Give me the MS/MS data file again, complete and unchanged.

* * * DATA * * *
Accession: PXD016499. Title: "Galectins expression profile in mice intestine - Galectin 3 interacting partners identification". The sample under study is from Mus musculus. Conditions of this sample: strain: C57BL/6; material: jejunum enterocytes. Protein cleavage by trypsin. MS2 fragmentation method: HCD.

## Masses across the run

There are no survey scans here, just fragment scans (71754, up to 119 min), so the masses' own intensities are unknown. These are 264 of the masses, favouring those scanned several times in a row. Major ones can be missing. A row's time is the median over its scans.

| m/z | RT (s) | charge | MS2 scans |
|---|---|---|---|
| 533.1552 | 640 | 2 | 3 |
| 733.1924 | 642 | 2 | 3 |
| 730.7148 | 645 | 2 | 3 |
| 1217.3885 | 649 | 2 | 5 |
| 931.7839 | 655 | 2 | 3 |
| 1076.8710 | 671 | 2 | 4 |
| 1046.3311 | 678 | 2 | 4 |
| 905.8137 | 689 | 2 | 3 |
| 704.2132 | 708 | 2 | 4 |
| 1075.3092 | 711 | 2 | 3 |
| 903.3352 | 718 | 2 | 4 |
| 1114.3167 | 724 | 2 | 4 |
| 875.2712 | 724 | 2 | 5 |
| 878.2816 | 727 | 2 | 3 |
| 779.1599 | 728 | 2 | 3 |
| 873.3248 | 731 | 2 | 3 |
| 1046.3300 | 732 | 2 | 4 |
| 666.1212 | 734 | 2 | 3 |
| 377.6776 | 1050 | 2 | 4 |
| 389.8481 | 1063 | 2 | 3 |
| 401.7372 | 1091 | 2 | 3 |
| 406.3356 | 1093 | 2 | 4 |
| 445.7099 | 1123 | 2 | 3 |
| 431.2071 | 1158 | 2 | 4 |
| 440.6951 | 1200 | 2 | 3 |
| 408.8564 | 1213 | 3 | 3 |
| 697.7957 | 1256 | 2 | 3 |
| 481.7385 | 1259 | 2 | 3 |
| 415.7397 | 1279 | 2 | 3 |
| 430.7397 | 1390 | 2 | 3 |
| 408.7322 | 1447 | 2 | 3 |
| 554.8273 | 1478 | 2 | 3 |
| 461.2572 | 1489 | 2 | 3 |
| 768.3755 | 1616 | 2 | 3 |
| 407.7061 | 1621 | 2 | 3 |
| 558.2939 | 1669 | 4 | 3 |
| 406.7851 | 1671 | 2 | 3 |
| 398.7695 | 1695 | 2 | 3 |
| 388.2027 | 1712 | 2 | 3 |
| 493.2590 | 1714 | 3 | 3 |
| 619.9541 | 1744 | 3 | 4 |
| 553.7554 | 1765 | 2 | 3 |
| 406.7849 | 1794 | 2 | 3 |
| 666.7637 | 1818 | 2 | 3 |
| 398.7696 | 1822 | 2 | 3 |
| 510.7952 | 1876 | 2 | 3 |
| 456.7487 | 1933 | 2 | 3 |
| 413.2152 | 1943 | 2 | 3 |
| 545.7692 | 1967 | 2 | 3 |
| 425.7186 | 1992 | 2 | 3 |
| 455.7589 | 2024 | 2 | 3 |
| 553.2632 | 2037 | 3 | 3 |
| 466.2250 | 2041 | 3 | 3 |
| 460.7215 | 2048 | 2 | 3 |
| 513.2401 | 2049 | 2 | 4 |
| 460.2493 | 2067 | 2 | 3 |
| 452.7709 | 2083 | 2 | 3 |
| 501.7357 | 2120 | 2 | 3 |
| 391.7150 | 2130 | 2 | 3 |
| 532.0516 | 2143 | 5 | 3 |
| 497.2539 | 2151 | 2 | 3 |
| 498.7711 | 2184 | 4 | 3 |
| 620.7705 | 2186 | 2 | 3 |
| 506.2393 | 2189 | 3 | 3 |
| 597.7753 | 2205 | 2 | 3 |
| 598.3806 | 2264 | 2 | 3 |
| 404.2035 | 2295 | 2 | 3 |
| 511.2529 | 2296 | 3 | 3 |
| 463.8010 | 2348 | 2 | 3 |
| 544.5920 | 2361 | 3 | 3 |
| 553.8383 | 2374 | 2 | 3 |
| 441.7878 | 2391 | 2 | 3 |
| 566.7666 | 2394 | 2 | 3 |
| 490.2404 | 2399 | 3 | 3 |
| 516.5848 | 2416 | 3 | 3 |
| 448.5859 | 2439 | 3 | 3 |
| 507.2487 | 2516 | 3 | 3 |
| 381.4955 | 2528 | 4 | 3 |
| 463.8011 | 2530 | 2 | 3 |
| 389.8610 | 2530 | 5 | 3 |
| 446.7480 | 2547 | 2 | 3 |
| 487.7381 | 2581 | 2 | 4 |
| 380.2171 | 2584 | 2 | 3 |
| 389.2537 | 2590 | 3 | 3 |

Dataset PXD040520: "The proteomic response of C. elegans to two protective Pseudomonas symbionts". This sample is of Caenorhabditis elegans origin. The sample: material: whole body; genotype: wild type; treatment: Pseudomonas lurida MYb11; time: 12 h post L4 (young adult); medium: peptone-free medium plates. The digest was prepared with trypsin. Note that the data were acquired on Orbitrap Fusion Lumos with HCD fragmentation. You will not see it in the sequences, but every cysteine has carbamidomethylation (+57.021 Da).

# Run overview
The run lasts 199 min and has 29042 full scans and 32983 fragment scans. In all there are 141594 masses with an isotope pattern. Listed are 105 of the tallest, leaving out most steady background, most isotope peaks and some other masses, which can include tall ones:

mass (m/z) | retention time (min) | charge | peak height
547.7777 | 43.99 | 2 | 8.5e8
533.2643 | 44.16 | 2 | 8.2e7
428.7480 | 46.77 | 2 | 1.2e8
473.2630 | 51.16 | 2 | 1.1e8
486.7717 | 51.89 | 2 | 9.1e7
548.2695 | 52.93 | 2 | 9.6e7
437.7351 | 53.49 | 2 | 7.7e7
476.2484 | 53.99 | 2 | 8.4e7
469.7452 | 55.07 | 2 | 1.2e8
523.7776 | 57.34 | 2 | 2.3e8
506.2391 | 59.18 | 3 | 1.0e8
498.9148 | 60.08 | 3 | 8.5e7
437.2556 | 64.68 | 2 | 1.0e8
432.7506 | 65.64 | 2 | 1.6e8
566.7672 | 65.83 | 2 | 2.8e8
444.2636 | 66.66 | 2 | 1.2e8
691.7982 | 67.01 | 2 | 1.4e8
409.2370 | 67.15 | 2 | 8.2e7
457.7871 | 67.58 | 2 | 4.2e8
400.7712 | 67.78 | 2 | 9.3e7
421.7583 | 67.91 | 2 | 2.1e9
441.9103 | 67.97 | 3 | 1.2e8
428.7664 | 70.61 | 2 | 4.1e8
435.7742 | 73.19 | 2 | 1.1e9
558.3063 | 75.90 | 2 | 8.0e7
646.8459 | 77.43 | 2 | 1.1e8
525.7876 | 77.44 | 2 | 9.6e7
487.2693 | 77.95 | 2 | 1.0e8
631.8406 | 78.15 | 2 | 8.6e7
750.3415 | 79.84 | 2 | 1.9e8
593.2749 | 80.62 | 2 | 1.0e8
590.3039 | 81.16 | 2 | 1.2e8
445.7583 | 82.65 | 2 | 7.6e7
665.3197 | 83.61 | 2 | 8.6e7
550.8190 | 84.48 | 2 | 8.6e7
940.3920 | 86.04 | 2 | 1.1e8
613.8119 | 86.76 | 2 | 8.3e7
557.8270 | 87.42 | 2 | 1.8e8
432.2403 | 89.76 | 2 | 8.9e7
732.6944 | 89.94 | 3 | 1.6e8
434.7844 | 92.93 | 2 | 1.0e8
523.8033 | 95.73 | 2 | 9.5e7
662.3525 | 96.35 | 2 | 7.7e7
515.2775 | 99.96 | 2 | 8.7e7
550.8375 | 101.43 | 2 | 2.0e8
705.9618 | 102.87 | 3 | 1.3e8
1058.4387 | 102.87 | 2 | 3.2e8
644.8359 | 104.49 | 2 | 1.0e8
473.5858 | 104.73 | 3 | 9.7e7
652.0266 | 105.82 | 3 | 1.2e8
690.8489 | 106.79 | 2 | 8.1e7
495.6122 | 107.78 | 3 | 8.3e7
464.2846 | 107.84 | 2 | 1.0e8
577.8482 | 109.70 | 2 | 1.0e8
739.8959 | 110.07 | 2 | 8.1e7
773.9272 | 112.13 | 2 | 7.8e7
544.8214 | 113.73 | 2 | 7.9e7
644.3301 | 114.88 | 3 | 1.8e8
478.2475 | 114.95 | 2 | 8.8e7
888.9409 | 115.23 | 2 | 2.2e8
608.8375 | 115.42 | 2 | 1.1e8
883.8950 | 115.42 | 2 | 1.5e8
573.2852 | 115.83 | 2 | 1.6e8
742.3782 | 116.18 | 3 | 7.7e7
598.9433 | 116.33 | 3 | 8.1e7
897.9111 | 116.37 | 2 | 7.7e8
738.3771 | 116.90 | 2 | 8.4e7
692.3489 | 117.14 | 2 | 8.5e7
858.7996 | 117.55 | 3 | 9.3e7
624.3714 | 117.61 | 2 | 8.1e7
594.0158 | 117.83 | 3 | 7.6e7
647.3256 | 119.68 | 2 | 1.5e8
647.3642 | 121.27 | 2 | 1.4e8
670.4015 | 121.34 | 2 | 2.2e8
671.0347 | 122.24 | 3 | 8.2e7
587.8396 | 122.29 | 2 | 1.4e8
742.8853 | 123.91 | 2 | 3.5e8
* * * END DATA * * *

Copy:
Accession: PXD016499. Title: "Galectins expression profile in mice intestine - Galectin 3 interacting partners identification". The sample under study is from Mus musculus. Conditions of this sample: strain: C57BL/6; material: jejunum enterocytes. Protein cleavage by trypsin. MS2 fragmentation method: HCD.

## Masses across the run

There are no survey scans here, just fragment scans (71754, up to 119 min), so the masses' own intensities are unknown. These are 264 of the masses, favouring those scanned several times in a row. Major ones can be missing. A row's time is the median over its scans.

| m/z | RT (s) | charge | MS2 scans |
|---|---|---|---|
| 533.1552 | 640 | 2 | 3 |
| 733.1924 | 642 | 2 | 3 |
| 730.7148 | 645 | 2 | 3 |
| 1217.3885 | 649 | 2 | 5 |
| 931.7839 | 655 | 2 | 3 |
| 1076.8710 | 671 | 2 | 4 |
| 1046.3311 | 678 | 2 | 4 |
| 905.8137 | 689 | 2 | 3 |
| 704.2132 | 708 | 2 | 4 |
| 1075.3092 | 711 | 2 | 3 |
| 903.3352 | 718 | 2 | 4 |
| 1114.3167 | 724 | 2 | 4 |
| 875.2712 | 724 | 2 | 5 |
| 878.2816 | 727 | 2 | 3 |
| 779.1599 | 728 | 2 | 3 |
| 873.3248 | 731 | 2 | 3 |
| 1046.3300 | 732 | 2 | 4 |
| 666.1212 | 734 | 2 | 3 |
| 377.6776 | 1050 | 2 | 4 |
| 389.8481 | 1063 | 2 | 3 |
| 401.7372 | 1091 | 2 | 3 |
| 406.3356 | 1093 | 2 | 4 |
| 445.7099 | 1123 | 2 | 3 |
| 431.2071 | 1158 | 2 | 4 |
| 440.6951 | 1200 | 2 | 3 |
| 408.8564 | 1213 | 3 | 3 |
| 697.7957 | 1256 | 2 | 3 |
| 481.7385 | 1259 | 2 | 3 |
| 415.7397 | 1279 | 2 | 3 |
| 430.7397 | 1390 | 2 | 3 |
| 408.7322 | 1447 | 2 | 3 |
| 554.8273 | 1478 | 2 | 3 |
| 461.2572 | 1489 | 2 | 3 |
| 768.3755 | 1616 | 2 | 3 |
| 407.7061 | 1621 | 2 | 3 |
| 558.2939 | 1669 | 4 | 3 |
| 406.7851 | 1671 | 2 | 3 |
| 398.7695 | 1695 | 2 | 3 |
| 388.2027 | 1712 | 2 | 3 |
| 493.2590 | 1714 | 3 | 3 |
| 619.9541 | 1744 | 3 | 4 |
| 553.7554 | 1765 | 2 | 3 |
| 406.7849 | 1794 | 2 | 3 |
| 666.7637 | 1818 | 2 | 3 |
| 398.7696 | 1822 | 2 | 3 |
| 510.7952 | 1876 | 2 | 3 |
| 456.7487 | 1933 | 2 | 3 |
| 413.2152 | 1943 | 2 | 3 |
| 545.7692 | 1967 | 2 | 3 |
| 425.7186 | 1992 | 2 | 3 |
| 455.7589 | 2024 | 2 | 3 |
| 553.2632 | 2037 | 3 | 3 |
| 466.2250 | 2041 | 3 | 3 |
| 460.7215 | 2048 | 2 | 3 |
| 513.2401 | 2049 | 2 | 4 |
| 460.2493 | 2067 | 2 | 3 |
| 452.7709 | 2083 | 2 | 3 |
| 501.7357 | 2120 | 2 | 3 |
| 391.7150 | 2130 | 2 | 3 |
| 532.0516 | 2143 | 5 | 3 |
| 497.2539 | 2151 | 2 | 3 |
| 498.7711 | 2184 | 4 | 3 |
| 620.7705 | 2186 | 2 | 3 |
| 506.2393 | 2189 | 3 | 3 |
| 597.7753 | 2205 | 2 | 3 |
| 598.3806 | 2264 | 2 | 3 |
| 404.2035 | 2295 | 2 | 3 |
| 511.2529 | 2296 | 3 | 3 |
| 463.8010 | 2348 | 2 | 3 |
| 544.5920 | 2361 | 3 | 3 |
| 553.8383 | 2374 | 2 | 3 |
| 441.7878 | 2391 | 2 | 3 |
| 566.7666 | 2394 | 2 | 3 |
| 490.2404 | 2399 | 3 | 3 |
| 516.5848 | 2416 | 3 | 3 |
| 448.5859 | 2439 | 3 | 3 |
| 507.2487 | 2516 | 3 | 3 |
| 381.4955 | 2528 | 4 | 3 |
| 463.8011 | 2530 | 2 | 3 |
| 389.8610 | 2530 | 5 | 3 |
| 446.7480 | 2547 | 2 | 3 |
| 487.7381 | 2581 | 2 | 4 |
| 380.2171 | 2584 | 2 | 3 |
| 389.2537 | 2590 | 3 | 3 |

Dataset PXD040520: "The proteomic response of C. elegans to two protective Pseudomonas symbionts". This sample is of Caenorhabditis elegans origin. The sample: material: whole body; genotype: wild type; treatment: Pseudomonas lurida MYb11; time: 12 h post L4 (young adult); medium: peptone-free medium plates. The digest was prepared with trypsin. Note that the data were acquired on Orbitrap Fusion Lumos with HCD fragmentation. You will not see it in the sequences, but every cysteine has carbamidomethylation (+57.021 Da).

# Run overview
The run lasts 199 min and has 29042 full scans and 32983 fragment scans. In all there are 141594 masses with an isotope pattern. Listed are 105 of the tallest, leaving out most steady background, most isotope peaks and some other masses, which can include tall ones:

mass (m/z) | retention time (min) | charge | peak height
547.7777 | 43.99 | 2 | 8.5e8
533.2643 | 44.16 | 2 | 8.2e7
428.7480 | 46.77 | 2 | 1.2e8
473.2630 | 51.16 | 2 | 1.1e8
486.7717 | 51.89 | 2 | 9.1e7
548.2695 | 52.93 | 2 | 9.6e7
437.7351 | 53.49 | 2 | 7.7e7
476.2484 | 53.99 | 2 | 8.4e7
469.7452 | 55.07 | 2 | 1.2e8
523.7776 | 57.34 | 2 | 2.3e8
506.2391 | 59.18 | 3 | 1.0e8
498.9148 | 60.08 | 3 | 8.5e7
437.2556 | 64.68 | 2 | 1.0e8
432.7506 | 65.64 | 2 | 1.6e8
566.7672 | 65.83 | 2 | 2.8e8
444.2636 | 66.66 | 2 | 1.2e8
691.7982 | 67.01 | 2 | 1.4e8
409.2370 | 67.15 | 2 | 8.2e7
457.7871 | 67.58 | 2 | 4.2e8
400.7712 | 67.78 | 2 | 9.3e7
421.7583 | 67.91 | 2 | 2.1e9
441.9103 | 67.97 | 3 | 1.2e8
428.7664 | 70.61 | 2 | 4.1e8
435.7742 | 73.19 | 2 | 1.1e9
558.3063 | 75.90 | 2 | 8.0e7
646.8459 | 77.43 | 2 | 1.1e8
525.7876 | 77.44 | 2 | 9.6e7
487.2693 | 77.95 | 2 | 1.0e8
631.8406 | 78.15 | 2 | 8.6e7
750.3415 | 79.84 | 2 | 1.9e8
593.2749 | 80.62 | 2 | 1.0e8
590.3039 | 81.16 | 2 | 1.2e8
445.7583 | 82.65 | 2 | 7.6e7
665.3197 | 83.61 | 2 | 8.6e7
550.8190 | 84.48 | 2 | 8.6e7
940.3920 | 86.04 | 2 | 1.1e8
613.8119 | 86.76 | 2 | 8.3e7
557.8270 | 87.42 | 2 | 1.8e8
432.2403 | 89.76 | 2 | 8.9e7
732.6944 | 89.94 | 3 | 1.6e8
434.7844 | 92.93 | 2 | 1.0e8
523.8033 | 95.73 | 2 | 9.5e7
662.3525 | 96.35 | 2 | 7.7e7
515.2775 | 99.96 | 2 | 8.7e7
550.8375 | 101.43 | 2 | 2.0e8
705.9618 | 102.87 | 3 | 1.3e8
1058.4387 | 102.87 | 2 | 3.2e8
644.8359 | 104.49 | 2 | 1.0e8
473.5858 | 104.73 | 3 | 9.7e7
652.0266 | 105.82 | 3 | 1.2e8
690.8489 | 106.79 | 2 | 8.1e7
495.6122 | 107.78 | 3 | 8.3e7
464.2846 | 107.84 | 2 | 1.0e8
577.8482 | 109.70 | 2 | 1.0e8
739.8959 | 110.07 | 2 | 8.1e7
773.9272 | 112.13 | 2 | 7.8e7
544.8214 | 113.73 | 2 | 7.9e7
644.3301 | 114.88 | 3 | 1.8e8
478.2475 | 114.95 | 2 | 8.8e7
888.9409 | 115.23 | 2 | 2.2e8
608.8375 | 115.42 | 2 | 1.1e8
883.8950 | 115.42 | 2 | 1.5e8
573.2852 | 115.83 | 2 | 1.6e8
742.3782 | 116.18 | 3 | 7.7e7
598.9433 | 116.33 | 3 | 8.1e7
897.9111 | 116.37 | 2 | 7.7e8
738.3771 | 116.90 | 2 | 8.4e7
692.3489 | 117.14 | 2 | 8.5e7
858.7996 | 117.55 | 3 | 9.3e7
624.3714 | 117.61 | 2 | 8.1e7
594.0158 | 117.83 | 3 | 7.6e7
647.3256 | 119.68 | 2 | 1.5e8
647.3642 | 121.27 | 2 | 1.4e8
670.4015 | 121.34 | 2 | 2.2e8
671.0347 | 122.24 | 3 | 8.2e7
587.8396 | 122.29 | 2 | 1.4e8
742.8853 | 123.91 | 2 | 3.5e8